A recent post on the Wall Street Journal’s Health Blog by Katherine Hobson brought to light a fascinating new study on the Quality of Death around the world. The Singapore-based philanthropic Lien Foundation commissioned the Economist Intelligence Unit to study forty countries in depth to gauge how much suffering accompanies the final few months of life. Researchers interviewed doctors and experts on palliative care to help measure four sub-indices: 1) basic end-of-life healthcare environment; 2) availability of end-of-life care; 3) cost of end-of-life care and 4) quality of end-of-life care. The results and rankings are shown below.
Predictably, most of the richer nations scored relatively well. But the biggest findings do not seem to be driven so much by a nation’s GNP as by the “culture of curing” and the scarcity of painkilling drugs. The study notes that medical professionals are trained to implement curative rather than palliative strategies–so much so that of the 100 million people worldwide who could benefit from palliative care annually, only 8% receive it. Likewise, regulations to stop illicit use of opiates often make them unavailable for clinical use. The result is that availability of painkilling drugs is “woefully inadequate” all around the world. Taken together, the authors conclude, these issues cause an “incalculable surfeit of suffering” for patients and their loved ones.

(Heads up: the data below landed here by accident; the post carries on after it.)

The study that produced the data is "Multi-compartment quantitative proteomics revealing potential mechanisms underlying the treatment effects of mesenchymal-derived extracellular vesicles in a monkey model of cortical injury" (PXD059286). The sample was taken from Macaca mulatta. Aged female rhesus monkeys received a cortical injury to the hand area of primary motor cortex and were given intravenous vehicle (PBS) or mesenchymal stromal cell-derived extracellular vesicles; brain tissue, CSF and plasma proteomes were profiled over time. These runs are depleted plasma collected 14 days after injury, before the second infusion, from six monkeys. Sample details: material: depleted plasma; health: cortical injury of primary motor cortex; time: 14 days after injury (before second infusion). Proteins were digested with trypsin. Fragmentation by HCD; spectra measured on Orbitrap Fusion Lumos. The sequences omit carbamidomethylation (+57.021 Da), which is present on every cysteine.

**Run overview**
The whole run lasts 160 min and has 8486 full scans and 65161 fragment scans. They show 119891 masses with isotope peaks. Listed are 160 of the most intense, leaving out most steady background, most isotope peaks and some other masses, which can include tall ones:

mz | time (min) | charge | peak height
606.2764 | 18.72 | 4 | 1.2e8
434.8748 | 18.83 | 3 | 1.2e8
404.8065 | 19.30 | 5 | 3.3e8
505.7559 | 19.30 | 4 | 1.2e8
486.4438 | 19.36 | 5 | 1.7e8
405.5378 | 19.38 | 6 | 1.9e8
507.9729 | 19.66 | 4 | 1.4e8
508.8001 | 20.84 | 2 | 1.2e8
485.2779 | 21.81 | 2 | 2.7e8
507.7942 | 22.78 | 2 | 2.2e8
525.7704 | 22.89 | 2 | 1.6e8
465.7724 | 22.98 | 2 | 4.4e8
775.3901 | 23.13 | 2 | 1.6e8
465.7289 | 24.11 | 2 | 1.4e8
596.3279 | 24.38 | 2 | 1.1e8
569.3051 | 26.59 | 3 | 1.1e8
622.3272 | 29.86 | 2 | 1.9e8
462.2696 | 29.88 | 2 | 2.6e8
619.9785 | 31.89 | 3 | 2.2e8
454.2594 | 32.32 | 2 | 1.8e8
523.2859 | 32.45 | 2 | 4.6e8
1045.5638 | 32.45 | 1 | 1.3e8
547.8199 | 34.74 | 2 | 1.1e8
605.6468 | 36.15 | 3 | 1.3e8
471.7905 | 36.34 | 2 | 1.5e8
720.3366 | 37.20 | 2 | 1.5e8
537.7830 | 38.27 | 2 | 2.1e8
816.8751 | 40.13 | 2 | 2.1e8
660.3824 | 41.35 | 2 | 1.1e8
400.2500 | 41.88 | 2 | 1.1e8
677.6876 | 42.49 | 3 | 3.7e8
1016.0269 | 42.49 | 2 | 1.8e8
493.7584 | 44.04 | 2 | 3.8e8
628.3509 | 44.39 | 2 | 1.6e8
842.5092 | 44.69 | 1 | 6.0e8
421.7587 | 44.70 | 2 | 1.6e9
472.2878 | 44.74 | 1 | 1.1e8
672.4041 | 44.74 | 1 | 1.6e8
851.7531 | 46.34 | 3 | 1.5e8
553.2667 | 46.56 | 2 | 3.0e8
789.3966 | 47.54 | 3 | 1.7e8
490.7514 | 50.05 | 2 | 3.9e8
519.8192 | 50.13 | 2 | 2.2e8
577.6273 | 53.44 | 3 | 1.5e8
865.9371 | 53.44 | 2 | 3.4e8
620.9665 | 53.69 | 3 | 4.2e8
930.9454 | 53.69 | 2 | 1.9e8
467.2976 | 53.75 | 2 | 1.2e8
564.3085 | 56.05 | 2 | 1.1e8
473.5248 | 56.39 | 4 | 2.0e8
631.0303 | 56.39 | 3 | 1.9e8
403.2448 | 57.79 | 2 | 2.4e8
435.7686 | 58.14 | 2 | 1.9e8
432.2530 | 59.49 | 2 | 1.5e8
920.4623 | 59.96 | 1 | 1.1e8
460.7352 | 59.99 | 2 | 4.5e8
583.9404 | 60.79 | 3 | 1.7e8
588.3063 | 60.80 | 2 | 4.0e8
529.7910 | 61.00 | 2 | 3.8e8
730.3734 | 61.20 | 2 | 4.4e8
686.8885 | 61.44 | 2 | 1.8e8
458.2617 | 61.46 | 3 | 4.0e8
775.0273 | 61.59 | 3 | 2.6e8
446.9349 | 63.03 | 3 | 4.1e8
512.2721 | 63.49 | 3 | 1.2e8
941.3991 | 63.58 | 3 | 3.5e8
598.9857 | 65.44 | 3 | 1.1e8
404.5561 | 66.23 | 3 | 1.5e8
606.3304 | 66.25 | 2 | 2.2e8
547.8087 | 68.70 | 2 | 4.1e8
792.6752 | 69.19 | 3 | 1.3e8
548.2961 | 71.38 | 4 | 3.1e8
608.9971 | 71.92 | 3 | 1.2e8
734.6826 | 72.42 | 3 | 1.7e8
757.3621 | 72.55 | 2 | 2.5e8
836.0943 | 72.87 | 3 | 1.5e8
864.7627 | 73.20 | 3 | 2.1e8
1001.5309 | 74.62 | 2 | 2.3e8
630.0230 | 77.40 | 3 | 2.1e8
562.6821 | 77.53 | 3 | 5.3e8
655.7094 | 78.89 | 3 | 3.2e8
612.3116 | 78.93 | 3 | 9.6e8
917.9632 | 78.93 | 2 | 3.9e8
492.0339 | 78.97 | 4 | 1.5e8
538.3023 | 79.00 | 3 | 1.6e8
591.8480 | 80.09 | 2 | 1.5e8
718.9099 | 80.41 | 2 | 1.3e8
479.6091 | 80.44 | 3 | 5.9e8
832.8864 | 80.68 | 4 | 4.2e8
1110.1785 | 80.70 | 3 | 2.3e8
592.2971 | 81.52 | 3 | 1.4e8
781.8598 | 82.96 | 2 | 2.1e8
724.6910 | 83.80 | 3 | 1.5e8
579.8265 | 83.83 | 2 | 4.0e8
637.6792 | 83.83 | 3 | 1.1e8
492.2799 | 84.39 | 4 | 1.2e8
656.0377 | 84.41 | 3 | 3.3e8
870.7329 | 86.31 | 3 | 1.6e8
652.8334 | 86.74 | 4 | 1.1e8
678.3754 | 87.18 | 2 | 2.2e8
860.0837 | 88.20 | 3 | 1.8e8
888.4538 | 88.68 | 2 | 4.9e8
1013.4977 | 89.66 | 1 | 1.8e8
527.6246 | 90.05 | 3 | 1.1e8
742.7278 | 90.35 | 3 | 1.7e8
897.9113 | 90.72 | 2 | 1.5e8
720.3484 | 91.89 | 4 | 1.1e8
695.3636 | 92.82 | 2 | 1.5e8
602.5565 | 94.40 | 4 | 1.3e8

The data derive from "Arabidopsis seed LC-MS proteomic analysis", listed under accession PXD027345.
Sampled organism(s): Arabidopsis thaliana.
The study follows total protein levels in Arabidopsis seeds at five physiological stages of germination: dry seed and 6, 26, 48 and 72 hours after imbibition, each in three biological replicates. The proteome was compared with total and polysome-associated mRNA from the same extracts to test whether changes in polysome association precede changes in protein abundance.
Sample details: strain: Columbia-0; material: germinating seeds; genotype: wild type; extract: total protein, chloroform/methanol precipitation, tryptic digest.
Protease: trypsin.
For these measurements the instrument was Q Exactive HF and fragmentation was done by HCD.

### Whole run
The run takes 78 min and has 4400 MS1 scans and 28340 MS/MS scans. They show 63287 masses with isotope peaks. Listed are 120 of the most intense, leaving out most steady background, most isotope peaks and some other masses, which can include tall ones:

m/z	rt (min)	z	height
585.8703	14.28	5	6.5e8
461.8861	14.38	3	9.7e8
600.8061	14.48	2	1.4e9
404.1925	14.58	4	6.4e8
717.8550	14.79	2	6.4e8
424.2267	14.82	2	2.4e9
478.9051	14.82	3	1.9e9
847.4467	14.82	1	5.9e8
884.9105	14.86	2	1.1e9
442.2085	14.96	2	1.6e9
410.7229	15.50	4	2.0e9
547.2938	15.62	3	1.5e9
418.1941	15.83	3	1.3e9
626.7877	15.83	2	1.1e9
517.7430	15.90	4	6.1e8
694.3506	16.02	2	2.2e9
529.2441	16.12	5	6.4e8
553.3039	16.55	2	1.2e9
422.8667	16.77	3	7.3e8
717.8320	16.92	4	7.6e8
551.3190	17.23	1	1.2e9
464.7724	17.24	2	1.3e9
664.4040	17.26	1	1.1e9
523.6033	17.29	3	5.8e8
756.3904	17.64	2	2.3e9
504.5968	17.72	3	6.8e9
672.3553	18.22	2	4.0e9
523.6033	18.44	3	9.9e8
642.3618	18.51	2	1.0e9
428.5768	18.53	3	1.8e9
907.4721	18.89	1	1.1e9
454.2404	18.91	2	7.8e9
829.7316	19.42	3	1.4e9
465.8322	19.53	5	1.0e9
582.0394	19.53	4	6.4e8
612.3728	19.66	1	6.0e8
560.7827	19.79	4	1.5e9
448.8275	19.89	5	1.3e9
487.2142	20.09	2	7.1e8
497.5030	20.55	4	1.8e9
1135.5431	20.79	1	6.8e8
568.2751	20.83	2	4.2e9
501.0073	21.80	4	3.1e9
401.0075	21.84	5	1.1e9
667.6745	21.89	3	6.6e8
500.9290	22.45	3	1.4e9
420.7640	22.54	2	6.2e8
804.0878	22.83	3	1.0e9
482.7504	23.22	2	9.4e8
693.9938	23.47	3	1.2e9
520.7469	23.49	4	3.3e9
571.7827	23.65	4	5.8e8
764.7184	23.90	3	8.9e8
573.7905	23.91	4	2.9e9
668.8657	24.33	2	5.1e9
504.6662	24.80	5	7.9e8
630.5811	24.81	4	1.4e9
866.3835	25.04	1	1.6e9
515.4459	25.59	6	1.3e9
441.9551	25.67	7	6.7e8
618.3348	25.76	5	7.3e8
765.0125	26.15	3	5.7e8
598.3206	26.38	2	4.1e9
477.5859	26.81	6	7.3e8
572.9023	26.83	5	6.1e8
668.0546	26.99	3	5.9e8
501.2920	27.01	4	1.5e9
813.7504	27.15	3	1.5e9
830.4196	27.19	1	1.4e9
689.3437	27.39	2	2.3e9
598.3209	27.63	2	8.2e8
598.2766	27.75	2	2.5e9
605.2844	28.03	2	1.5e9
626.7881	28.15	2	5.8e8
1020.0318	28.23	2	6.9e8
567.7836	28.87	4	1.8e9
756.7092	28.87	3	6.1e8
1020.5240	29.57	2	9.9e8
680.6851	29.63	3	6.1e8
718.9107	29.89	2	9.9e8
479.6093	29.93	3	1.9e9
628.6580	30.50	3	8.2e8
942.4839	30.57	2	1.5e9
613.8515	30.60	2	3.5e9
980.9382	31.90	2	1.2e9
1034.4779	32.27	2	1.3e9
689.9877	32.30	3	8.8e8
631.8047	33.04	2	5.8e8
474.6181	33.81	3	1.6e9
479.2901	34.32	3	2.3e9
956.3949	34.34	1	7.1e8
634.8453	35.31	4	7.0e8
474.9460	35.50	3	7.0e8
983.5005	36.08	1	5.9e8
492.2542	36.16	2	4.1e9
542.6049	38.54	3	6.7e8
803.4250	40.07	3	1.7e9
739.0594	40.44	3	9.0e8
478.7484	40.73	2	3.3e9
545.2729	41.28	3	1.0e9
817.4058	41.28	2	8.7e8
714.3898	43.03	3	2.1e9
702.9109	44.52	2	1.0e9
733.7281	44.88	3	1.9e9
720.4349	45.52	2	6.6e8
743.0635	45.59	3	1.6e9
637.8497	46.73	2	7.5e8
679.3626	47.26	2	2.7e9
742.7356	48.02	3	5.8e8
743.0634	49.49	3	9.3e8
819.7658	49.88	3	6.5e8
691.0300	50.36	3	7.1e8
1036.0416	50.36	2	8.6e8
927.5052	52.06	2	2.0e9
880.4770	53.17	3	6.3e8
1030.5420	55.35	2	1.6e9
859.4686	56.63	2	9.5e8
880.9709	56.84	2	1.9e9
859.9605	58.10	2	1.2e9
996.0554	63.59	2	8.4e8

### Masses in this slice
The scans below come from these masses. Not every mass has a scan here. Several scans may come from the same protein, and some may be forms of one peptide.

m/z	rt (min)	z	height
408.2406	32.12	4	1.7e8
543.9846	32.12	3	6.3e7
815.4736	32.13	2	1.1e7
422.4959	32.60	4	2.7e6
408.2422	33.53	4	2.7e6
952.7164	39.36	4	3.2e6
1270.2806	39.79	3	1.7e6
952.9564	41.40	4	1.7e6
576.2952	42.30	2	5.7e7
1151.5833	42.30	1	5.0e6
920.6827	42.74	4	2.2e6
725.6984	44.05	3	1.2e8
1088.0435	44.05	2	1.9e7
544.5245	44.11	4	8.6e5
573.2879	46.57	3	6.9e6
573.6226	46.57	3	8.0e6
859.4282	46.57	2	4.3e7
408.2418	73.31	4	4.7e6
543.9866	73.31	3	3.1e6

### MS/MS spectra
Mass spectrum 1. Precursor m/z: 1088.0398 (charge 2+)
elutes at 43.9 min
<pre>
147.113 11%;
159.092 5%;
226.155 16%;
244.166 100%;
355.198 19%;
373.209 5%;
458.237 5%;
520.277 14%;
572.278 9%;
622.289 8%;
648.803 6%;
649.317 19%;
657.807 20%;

Still, in relative terms, you are much better off in the U.K. and Australia than China, Brazil or India when your candle is burning low. Once we all admit that death is a part of life, we can begin to appreciate the importance of the availability of quality palliative care and unflinchingly incorporate quality of death into our happiness index.